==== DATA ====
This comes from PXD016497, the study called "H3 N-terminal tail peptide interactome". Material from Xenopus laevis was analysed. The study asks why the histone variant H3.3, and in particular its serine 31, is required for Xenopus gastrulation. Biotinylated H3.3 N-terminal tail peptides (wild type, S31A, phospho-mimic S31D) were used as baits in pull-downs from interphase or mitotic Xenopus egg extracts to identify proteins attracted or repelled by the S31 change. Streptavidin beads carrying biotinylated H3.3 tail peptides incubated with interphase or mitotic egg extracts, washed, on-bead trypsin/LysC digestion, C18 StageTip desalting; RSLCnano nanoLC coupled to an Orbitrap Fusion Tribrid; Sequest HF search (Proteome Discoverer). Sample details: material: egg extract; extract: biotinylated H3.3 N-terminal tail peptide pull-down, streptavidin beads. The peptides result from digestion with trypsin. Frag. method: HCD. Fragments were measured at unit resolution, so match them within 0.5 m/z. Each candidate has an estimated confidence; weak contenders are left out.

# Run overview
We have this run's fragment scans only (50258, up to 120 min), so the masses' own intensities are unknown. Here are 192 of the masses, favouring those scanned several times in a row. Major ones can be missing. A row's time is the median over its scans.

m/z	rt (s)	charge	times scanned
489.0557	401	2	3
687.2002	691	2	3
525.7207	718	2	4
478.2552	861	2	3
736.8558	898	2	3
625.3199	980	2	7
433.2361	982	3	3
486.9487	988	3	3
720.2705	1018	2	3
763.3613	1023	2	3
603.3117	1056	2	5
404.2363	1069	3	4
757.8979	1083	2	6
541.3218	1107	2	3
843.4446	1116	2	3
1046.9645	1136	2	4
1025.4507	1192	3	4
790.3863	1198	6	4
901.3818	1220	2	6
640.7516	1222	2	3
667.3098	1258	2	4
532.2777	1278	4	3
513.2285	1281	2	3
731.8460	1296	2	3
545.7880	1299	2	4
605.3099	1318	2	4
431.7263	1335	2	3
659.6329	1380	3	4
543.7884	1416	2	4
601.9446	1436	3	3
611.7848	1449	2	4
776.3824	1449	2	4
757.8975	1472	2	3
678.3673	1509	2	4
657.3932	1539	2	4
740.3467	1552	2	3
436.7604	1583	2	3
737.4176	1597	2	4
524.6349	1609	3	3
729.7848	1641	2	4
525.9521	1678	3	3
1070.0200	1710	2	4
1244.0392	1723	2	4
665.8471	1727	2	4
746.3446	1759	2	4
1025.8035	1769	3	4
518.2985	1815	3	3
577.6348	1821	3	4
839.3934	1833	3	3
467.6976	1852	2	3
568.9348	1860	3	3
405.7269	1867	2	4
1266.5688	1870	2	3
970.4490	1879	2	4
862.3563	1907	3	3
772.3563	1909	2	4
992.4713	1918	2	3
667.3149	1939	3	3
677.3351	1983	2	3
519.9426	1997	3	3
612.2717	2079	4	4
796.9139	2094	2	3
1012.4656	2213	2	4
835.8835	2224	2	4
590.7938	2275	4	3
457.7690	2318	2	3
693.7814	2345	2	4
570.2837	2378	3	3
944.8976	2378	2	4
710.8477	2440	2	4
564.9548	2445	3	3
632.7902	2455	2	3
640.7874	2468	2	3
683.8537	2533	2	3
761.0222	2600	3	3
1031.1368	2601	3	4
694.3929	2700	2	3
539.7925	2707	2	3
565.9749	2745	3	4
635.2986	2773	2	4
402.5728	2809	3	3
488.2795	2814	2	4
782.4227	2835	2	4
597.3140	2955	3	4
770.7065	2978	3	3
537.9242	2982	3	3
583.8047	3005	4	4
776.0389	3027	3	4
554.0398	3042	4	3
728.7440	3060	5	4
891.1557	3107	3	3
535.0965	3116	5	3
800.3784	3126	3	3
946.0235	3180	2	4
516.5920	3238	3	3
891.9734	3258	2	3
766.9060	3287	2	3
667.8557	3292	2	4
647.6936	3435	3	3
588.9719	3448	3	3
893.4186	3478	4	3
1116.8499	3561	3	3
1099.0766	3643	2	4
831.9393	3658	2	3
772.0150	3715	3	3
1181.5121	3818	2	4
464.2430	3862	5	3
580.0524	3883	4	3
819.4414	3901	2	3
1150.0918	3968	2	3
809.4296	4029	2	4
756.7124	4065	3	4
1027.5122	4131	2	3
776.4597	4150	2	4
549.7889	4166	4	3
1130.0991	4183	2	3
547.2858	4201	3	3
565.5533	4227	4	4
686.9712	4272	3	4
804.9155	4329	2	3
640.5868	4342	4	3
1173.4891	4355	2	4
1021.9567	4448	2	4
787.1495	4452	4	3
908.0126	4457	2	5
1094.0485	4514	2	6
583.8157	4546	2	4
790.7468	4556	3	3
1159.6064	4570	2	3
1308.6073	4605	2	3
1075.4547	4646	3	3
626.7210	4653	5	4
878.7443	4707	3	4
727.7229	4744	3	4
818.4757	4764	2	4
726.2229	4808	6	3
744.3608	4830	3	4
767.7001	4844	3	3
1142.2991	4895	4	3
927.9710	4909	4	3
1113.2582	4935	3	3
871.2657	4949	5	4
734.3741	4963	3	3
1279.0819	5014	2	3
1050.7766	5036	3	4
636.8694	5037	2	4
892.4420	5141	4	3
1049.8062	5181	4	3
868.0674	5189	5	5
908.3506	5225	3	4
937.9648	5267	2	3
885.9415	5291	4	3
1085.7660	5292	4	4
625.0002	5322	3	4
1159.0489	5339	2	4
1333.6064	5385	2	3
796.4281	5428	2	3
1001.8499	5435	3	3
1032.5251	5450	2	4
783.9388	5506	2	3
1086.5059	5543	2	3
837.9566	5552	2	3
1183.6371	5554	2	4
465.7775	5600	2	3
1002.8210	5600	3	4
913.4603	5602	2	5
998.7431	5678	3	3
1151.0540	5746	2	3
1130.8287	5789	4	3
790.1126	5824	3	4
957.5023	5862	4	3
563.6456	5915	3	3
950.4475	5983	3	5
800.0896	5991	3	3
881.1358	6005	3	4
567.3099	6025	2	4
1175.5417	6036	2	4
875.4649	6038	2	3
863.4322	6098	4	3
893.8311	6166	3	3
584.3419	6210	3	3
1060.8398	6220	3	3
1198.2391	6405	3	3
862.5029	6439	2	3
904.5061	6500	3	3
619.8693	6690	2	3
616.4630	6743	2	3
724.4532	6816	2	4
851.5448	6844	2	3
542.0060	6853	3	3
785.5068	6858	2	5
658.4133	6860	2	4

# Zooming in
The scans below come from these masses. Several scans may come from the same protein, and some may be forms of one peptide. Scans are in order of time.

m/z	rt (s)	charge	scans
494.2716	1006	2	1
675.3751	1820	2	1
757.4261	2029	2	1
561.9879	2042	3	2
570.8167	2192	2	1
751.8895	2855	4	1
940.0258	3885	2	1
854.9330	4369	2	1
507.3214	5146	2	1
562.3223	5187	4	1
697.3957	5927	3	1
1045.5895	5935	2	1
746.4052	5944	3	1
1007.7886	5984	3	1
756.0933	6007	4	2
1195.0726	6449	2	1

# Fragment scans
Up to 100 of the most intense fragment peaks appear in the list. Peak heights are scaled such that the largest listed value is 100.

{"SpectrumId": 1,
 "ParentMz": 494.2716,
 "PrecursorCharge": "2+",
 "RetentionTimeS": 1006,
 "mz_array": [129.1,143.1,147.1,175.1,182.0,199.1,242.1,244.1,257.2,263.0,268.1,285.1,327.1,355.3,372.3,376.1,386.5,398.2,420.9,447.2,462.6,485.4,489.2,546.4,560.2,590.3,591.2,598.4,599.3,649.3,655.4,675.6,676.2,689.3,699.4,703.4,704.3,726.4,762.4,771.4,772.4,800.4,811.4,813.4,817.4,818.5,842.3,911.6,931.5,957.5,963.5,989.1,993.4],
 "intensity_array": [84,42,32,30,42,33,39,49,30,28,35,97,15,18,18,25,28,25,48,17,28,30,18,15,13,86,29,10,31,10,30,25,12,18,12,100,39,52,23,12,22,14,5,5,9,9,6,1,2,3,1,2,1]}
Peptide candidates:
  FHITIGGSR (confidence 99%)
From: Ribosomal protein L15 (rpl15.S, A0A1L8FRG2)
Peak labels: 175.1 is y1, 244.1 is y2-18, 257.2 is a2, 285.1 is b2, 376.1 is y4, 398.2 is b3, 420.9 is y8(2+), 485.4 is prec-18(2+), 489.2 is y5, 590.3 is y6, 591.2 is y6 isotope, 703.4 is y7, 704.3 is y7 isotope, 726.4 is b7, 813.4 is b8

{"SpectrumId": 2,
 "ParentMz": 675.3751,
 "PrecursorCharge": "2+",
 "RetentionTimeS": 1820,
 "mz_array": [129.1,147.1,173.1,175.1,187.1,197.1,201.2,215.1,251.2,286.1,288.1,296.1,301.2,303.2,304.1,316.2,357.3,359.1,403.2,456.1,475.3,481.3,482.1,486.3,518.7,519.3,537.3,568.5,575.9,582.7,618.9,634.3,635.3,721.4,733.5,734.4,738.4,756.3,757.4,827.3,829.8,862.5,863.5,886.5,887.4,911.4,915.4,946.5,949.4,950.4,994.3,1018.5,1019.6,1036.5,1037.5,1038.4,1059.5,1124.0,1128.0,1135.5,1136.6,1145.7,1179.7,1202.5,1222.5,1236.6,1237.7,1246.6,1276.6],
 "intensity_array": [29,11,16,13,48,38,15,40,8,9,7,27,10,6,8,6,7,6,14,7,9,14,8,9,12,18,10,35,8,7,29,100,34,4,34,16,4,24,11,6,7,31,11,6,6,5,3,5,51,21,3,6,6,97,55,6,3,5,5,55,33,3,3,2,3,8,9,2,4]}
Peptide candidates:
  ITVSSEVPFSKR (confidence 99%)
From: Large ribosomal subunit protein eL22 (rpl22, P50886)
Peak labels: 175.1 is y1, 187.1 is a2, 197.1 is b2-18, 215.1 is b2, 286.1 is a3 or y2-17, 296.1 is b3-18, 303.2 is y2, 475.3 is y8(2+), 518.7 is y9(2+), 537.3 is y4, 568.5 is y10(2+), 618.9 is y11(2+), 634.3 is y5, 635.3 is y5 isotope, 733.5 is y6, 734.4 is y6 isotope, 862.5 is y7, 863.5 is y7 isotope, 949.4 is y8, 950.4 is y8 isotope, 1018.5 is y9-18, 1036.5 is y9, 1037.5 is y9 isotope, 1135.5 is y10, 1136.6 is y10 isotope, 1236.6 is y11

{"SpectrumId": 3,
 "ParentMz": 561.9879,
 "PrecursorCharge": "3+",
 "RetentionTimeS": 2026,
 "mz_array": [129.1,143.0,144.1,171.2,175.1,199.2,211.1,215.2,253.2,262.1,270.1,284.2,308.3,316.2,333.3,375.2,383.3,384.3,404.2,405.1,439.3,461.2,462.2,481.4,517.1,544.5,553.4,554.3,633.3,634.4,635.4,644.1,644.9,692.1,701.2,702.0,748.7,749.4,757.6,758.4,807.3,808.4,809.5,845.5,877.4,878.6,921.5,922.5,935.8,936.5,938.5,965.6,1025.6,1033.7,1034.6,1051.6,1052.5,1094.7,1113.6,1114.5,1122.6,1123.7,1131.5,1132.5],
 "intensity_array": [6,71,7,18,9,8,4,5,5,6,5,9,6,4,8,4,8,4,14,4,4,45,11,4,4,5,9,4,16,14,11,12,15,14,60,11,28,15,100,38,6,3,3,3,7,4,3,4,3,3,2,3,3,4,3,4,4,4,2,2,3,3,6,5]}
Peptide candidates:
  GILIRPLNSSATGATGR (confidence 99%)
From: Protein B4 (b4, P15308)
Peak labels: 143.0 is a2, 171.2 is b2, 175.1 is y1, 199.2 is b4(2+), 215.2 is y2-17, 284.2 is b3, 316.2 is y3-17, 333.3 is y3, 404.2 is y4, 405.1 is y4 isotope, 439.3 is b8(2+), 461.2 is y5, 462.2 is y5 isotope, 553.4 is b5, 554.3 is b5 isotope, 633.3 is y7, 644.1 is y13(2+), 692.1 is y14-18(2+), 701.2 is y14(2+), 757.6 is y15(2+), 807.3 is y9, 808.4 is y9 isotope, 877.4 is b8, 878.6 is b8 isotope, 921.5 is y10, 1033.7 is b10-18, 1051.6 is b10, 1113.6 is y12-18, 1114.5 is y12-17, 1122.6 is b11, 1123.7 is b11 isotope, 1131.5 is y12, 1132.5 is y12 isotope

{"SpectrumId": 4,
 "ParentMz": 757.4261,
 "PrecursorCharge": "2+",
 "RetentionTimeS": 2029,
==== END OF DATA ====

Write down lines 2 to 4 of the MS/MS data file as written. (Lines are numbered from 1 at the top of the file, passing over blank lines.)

# Run overview
We have this run's fragment scans only (50258, up to 120 min), so the masses' own intensities are unknown. Here are 192 of the masses, favouring those scanned several times in a row. Major ones can be missing. A row's time is the median over its scans.

m/z	rt (s)	charge	times scanned